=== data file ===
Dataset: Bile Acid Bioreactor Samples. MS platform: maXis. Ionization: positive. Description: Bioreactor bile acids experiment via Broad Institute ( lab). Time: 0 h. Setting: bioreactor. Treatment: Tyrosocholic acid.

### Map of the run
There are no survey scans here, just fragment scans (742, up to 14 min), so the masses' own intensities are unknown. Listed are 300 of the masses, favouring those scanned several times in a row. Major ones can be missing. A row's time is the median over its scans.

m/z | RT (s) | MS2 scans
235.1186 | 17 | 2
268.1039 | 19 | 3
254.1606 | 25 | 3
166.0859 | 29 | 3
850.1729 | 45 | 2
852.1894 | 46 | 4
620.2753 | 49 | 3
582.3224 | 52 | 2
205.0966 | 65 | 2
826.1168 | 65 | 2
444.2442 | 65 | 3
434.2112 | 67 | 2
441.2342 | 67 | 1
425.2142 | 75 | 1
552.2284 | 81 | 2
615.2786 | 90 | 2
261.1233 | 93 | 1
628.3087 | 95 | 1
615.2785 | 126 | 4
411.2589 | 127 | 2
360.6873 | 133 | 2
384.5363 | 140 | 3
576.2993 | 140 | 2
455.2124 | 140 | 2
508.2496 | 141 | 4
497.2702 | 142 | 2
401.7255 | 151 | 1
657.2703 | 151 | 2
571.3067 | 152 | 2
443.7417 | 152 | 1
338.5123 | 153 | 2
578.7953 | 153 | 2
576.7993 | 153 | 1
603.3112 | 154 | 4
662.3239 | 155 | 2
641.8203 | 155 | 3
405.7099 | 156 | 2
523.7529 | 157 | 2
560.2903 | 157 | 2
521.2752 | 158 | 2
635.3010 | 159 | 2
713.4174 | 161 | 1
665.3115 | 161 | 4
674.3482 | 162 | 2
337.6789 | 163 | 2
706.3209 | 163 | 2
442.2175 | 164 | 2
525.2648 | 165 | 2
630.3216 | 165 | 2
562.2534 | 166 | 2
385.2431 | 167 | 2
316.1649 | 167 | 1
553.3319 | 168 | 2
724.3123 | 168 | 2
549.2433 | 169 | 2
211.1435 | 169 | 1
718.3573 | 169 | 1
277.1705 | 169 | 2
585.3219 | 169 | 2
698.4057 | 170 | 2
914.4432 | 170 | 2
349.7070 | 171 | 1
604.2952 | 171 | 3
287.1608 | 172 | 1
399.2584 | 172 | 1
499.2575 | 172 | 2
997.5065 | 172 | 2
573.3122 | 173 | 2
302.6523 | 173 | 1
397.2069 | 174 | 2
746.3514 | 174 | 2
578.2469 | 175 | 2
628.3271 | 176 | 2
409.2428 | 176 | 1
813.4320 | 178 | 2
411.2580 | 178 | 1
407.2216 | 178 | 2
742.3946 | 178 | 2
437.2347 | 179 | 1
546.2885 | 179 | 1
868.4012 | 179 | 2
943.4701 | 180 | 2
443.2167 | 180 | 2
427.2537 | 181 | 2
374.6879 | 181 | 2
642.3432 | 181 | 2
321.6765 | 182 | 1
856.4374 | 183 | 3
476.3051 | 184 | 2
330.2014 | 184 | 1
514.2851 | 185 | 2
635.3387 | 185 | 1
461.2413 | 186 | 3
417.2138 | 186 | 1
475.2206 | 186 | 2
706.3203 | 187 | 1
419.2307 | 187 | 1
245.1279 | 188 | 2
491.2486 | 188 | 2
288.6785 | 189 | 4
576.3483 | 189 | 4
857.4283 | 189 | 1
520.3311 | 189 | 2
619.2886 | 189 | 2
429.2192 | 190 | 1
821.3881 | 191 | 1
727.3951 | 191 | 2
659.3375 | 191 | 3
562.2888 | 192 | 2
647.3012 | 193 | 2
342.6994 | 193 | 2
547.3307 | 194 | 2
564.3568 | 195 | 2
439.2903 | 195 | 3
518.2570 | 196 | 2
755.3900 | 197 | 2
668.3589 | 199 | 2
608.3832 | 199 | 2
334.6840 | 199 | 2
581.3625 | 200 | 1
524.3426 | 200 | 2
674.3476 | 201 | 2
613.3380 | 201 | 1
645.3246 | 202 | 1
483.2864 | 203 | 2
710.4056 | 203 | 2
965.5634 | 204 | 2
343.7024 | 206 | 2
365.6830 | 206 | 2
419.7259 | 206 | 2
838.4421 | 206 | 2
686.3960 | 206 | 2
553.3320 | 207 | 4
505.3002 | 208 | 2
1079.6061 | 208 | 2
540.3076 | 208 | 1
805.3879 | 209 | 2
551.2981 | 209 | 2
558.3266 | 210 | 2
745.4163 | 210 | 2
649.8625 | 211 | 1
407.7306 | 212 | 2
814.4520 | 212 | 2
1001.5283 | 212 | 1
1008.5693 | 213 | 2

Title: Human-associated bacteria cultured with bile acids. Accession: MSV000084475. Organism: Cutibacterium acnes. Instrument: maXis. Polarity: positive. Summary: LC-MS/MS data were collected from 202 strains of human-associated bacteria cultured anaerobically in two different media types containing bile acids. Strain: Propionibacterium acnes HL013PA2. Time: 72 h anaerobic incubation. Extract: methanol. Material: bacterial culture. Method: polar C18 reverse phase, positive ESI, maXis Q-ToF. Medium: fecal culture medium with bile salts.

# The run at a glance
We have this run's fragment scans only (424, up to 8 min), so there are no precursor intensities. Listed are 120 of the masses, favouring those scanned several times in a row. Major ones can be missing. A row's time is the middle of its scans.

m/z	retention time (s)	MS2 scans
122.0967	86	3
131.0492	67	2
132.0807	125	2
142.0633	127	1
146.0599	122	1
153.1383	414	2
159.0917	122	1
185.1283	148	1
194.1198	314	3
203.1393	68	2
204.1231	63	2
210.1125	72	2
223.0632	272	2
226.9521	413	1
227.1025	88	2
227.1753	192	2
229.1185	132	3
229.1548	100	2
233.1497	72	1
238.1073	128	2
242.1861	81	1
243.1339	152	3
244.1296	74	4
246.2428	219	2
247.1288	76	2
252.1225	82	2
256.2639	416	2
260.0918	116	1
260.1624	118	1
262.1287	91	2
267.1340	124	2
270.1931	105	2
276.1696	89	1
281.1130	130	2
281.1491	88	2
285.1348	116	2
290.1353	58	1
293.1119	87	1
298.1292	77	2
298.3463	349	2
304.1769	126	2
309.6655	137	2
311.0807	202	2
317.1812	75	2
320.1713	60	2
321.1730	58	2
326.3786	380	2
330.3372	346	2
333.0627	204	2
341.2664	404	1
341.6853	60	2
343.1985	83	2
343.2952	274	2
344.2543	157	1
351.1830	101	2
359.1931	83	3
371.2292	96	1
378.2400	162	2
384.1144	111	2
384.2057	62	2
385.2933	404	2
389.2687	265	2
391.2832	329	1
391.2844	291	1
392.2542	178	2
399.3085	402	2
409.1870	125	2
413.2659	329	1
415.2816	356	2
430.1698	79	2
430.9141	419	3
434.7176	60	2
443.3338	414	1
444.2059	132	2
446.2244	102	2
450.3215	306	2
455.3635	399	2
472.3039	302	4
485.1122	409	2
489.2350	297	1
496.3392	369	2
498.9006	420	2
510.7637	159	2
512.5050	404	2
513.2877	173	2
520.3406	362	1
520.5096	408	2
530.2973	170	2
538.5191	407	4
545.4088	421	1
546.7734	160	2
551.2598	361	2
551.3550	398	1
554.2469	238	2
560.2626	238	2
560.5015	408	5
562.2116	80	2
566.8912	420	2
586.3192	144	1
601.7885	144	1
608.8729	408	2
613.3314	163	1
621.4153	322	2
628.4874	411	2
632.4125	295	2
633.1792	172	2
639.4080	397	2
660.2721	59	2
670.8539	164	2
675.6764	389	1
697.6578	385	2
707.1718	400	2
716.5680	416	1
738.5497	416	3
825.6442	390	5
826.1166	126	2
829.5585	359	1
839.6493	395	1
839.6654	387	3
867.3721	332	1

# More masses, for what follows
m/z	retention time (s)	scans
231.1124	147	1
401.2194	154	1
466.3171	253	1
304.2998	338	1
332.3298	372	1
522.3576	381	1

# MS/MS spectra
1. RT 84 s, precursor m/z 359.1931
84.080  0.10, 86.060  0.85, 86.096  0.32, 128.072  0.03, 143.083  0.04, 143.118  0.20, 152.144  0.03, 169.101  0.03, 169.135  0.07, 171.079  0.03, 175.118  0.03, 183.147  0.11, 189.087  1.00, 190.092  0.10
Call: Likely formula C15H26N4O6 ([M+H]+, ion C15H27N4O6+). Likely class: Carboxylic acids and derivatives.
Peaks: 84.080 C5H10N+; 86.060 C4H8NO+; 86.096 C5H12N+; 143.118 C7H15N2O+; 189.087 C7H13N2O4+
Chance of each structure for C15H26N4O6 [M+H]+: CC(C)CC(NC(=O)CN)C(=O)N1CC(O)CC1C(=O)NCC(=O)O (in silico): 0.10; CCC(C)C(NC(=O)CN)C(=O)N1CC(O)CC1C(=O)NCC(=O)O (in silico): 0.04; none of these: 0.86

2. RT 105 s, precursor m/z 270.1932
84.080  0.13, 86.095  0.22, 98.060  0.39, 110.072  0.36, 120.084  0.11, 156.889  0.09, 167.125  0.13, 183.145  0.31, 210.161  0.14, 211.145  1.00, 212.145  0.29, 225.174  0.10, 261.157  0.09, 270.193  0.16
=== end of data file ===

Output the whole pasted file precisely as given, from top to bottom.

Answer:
Dataset: Bile Acid Bioreactor Samples. MS platform: maXis. Ionization: positive. Description: Bioreactor bile acids experiment via Broad Institute ( lab). Time: 0 h. Setting: bioreactor. Treatment: Tyrosocholic acid.

### Map of the run
There are no survey scans here, just fragment scans (742, up to 14 min), so the masses' own intensities are unknown. Listed are 300 of the masses, favouring those scanned several times in a row. Major ones can be missing. A row's time is the median over its scans.

m/z | RT (s) | MS2 scans
235.1186 | 17 | 2
268.1039 | 19 | 3
254.1606 | 25 | 3
166.0859 | 29 | 3
850.1729 | 45 | 2
852.1894 | 46 | 4
620.2753 | 49 | 3
582.3224 | 52 | 2
205.0966 | 65 | 2
826.1168 | 65 | 2
444.2442 | 65 | 3
434.2112 | 67 | 2
441.2342 | 67 | 1
425.2142 | 75 | 1
552.2284 | 81 | 2
615.2786 | 90 | 2
261.1233 | 93 | 1
628.3087 | 95 | 1
615.2785 | 126 | 4
411.2589 | 127 | 2
360.6873 | 133 | 2
384.5363 | 140 | 3
576.2993 | 140 | 2
455.2124 | 140 | 2
508.2496 | 141 | 4
497.2702 | 142 | 2
401.7255 | 151 | 1
657.2703 | 151 | 2
571.3067 | 152 | 2
443.7417 | 152 | 1
338.5123 | 153 | 2
578.7953 | 153 | 2
576.7993 | 153 | 1
603.3112 | 154 | 4
662.3239 | 155 | 2
641.8203 | 155 | 3
405.7099 | 156 | 2
523.7529 | 157 | 2
560.2903 | 157 | 2
521.2752 | 158 | 2
635.3010 | 159 | 2
713.4174 | 161 | 1
665.3115 | 161 | 4
674.3482 | 162 | 2
337.6789 | 163 | 2
706.3209 | 163 | 2
442.2175 | 164 | 2
525.2648 | 165 | 2
630.3216 | 165 | 2
562.2534 | 166 | 2
385.2431 | 167 | 2
316.1649 | 167 | 1
553.3319 | 168 | 2
724.3123 | 168 | 2
549.2433 | 169 | 2
211.1435 | 169 | 1
718.3573 | 169 | 1
277.1705 | 169 | 2
585.3219 | 169 | 2
698.4057 | 170 | 2
914.4432 | 170 | 2
349.7070 | 171 | 1
604.2952 | 171 | 3
287.1608 | 172 | 1
399.2584 | 172 | 1
499.2575 | 172 | 2
997.5065 | 172 | 2
573.3122 | 173 | 2
302.6523 | 173 | 1
397.2069 | 174 | 2
746.3514 | 174 | 2
578.2469 | 175 | 2
628.3271 | 176 | 2
409.2428 | 176 | 1
813.4320 | 178 | 2
411.2580 | 178 | 1
407.2216 | 178 | 2
742.3946 | 178 | 2
437.2347 | 179 | 1
546.2885 | 179 | 1
868.4012 | 179 | 2
943.4701 | 180 | 2
443.2167 | 180 | 2
427.2537 | 181 | 2
374.6879 | 181 | 2
642.3432 | 181 | 2
321.6765 | 182 | 1
856.4374 | 183 | 3
476.3051 | 184 | 2
330.2014 | 184 | 1
514.2851 | 185 | 2
635.3387 | 185 | 1
461.2413 | 186 | 3
417.2138 | 186 | 1
475.2206 | 186 | 2
706.3203 | 187 | 1
419.2307 | 187 | 1
245.1279 | 188 | 2
491.2486 | 188 | 2
288.6785 | 189 | 4
576.3483 | 189 | 4
857.4283 | 189 | 1
520.3311 | 189 | 2
619.2886 | 189 | 2
429.2192 | 190 | 1
821.3881 | 191 | 1
727.3951 | 191 | 2
659.3375 | 191 | 3
562.2888 | 192 | 2
647.3012 | 193 | 2
342.6994 | 193 | 2
547.3307 | 194 | 2
564.3568 | 195 | 2
439.2903 | 195 | 3
518.2570 | 196 | 2
755.3900 | 197 | 2
668.3589 | 199 | 2
608.3832 | 199 | 2
334.6840 | 199 | 2
581.3625 | 200 | 1
524.3426 | 200 | 2
674.3476 | 201 | 2
613.3380 | 201 | 1
645.3246 | 202 | 1
483.2864 | 203 | 2
710.4056 | 203 | 2
965.5634 | 204 | 2
343.7024 | 206 | 2
365.6830 | 206 | 2
419.7259 | 206 | 2
838.4421 | 206 | 2
686.3960 | 206 | 2
553.3320 | 207 | 4
505.3002 | 208 | 2
1079.6061 | 208 | 2
540.3076 | 208 | 1
805.3879 | 209 | 2
551.2981 | 209 | 2
558.3266 | 210 | 2
745.4163 | 210 | 2
649.8625 | 211 | 1
407.7306 | 212 | 2
814.4520 | 212 | 2
1001.5283 | 212 | 1
1008.5693 | 213 | 2

Title: Human-associated bacteria cultured with bile acids. Accession: MSV000084475. Organism: Cutibacterium acnes. Instrument: maXis. Polarity: positive. Summary: LC-MS/MS data were collected from 202 strains of human-associated bacteria cultured anaerobically in two different media types containing bile acids. Strain: Propionibacterium acnes HL013PA2. Time: 72 h anaerobic incubation. Extract: methanol. Material: bacterial culture. Method: polar C18 reverse phase, positive ESI, maXis Q-ToF. Medium: fecal culture medium with bile salts.

# The run at a glance
We have this run's fragment scans only (424, up to 8 min), so there are no precursor intensities. Listed are 120 of the masses, favouring those scanned several times in a row. Major ones can be missing. A row's time is the middle of its scans.

m/z	retention time (s)	MS2 scans
122.0967	86	3
131.0492	67	2
132.0807	125	2
142.0633	127	1
146.0599	122	1
153.1383	414	2
159.0917	122	1
185.1283	148	1
194.1198	314	3
203.1393	68	2
204.1231	63	2
210.1125	72	2
223.0632	272	2
226.9521	413	1
227.1025	88	2
227.1753	192	2
229.1185	132	3
229.1548	100	2
233.1497	72	1
238.1073	128	2
242.1861	81	1
243.1339	152	3
244.1296	74	4
246.2428	219	2
247.1288	76	2
252.1225	82	2
256.2639	416	2
260.0918	116	1
260.1624	118	1
262.1287	91	2
267.1340	124	2
270.1931	105	2
276.1696	89	1
281.1130	130	2
281.1491	88	2
285.1348	116	2
290.1353	58	1
293.1119	87	1
298.1292	77	2
298.3463	349	2
304.1769	126	2
309.6655	137	2
311.0807	202	2
317.1812	75	2
320.1713	60	2
321.1730	58	2
326.3786	380	2
330.3372	346	2
333.0627	204	2
341.2664	404	1
341.6853	60	2
343.1985	83	2
343.2952	274	2
344.2543	157	1
351.1830	101	2
359.1931	83	3
371.2292	96	1
378.2400	162	2
384.1144	111	2
384.2057	62	2
385.2933	404	2
389.2687	265	2
391.2832	329	1
391.2844	291	1
392.2542	178	2
399.3085	402	2
409.1870	125	2
413.2659	329	1
415.2816	356	2
430.1698	79	2
430.9141	419	3
434.7176	60	2
443.3338	414	1
444.2059	132	2
446.2244	102	2
450.3215	306	2
455.3635	399	2
472.3039	302	4
485.1122	409	2
489.2350	297	1
496.3392	369	2
498.9006	420	2
510.7637	159	2
512.5050	404	2
513.2877	173	2
520.3406	362	1
520.5096	408	2
530.2973	170	2
538.5191	407	4
545.4088	421	1
546.7734	160	2
551.2598	361	2
551.3550	398	1
554.2469	238	2
560.2626	238	2
560.5015	408	5
562.2116	80	2
566.8912	420	2
586.3192	144	1
601.7885	144	1
608.8729	408	2
613.3314	163	1
621.4153	322	2
628.4874	411	2
632.4125	295	2
633.1792	172	2
639.4080	397	2
660.2721	59	2
670.8539	164	2
675.6764	389	1
697.6578	385	2
707.1718	400	2
716.5680	416	1
738.5497	416	3
825.6442	390	5
826.1166	126	2
829.5585	359	1
839.6493	395	1
839.6654	387	3
867.3721	332	1

# More masses, for what follows
m/z	retention time (s)	scans
231.1124	147	1
401.2194	154	1
466.3171	253	1
304.2998	338	1
332.3298	372	1
522.3576	381	1

# MS/MS spectra
1. RT 84 s, precursor m/z 359.1931
84.080  0.10, 86.060  0.85, 86.096  0.32, 128.072  0.03, 143.083  0.04, 143.118  0.20, 152.144  0.03, 169.101  0.03, 169.135  0.07, 171.079  0.03, 175.118  0.03, 183.147  0.11, 189.087  1.00, 190.092  0.10
Call: Likely formula C15H26N4O6 ([M+H]+, ion C15H27N4O6+). Likely class: Carboxylic acids and derivatives.
Peaks: 84.080 C5H10N+; 86.060 C4H8NO+; 86.096 C5H12N+; 143.118 C7H15N2O+; 189.087 C7H13N2O4+
Chance of each structure for C15H26N4O6 [M+H]+: CC(C)CC(NC(=O)CN)C(=O)N1CC(O)CC1C(=O)NCC(=O)O (in silico): 0.10; CCC(C)C(NC(=O)CN)C(=O)N1CC(O)CC1C(=O)NCC(=O)O (in silico): 0.04; none of these: 0.86

2. RT 105 s, precursor m/z 270.1932
84.080  0.13, 86.095  0.22, 98.060  0.39, 110.072  0.36, 120.084  0.11, 156.889  0.09, 167.125  0.13, 183.145  0.31, 210.161  0.14, 211.145  1.00, 212.145  0.29, 225.174  0.10, 261.157  0.09, 270.193  0.16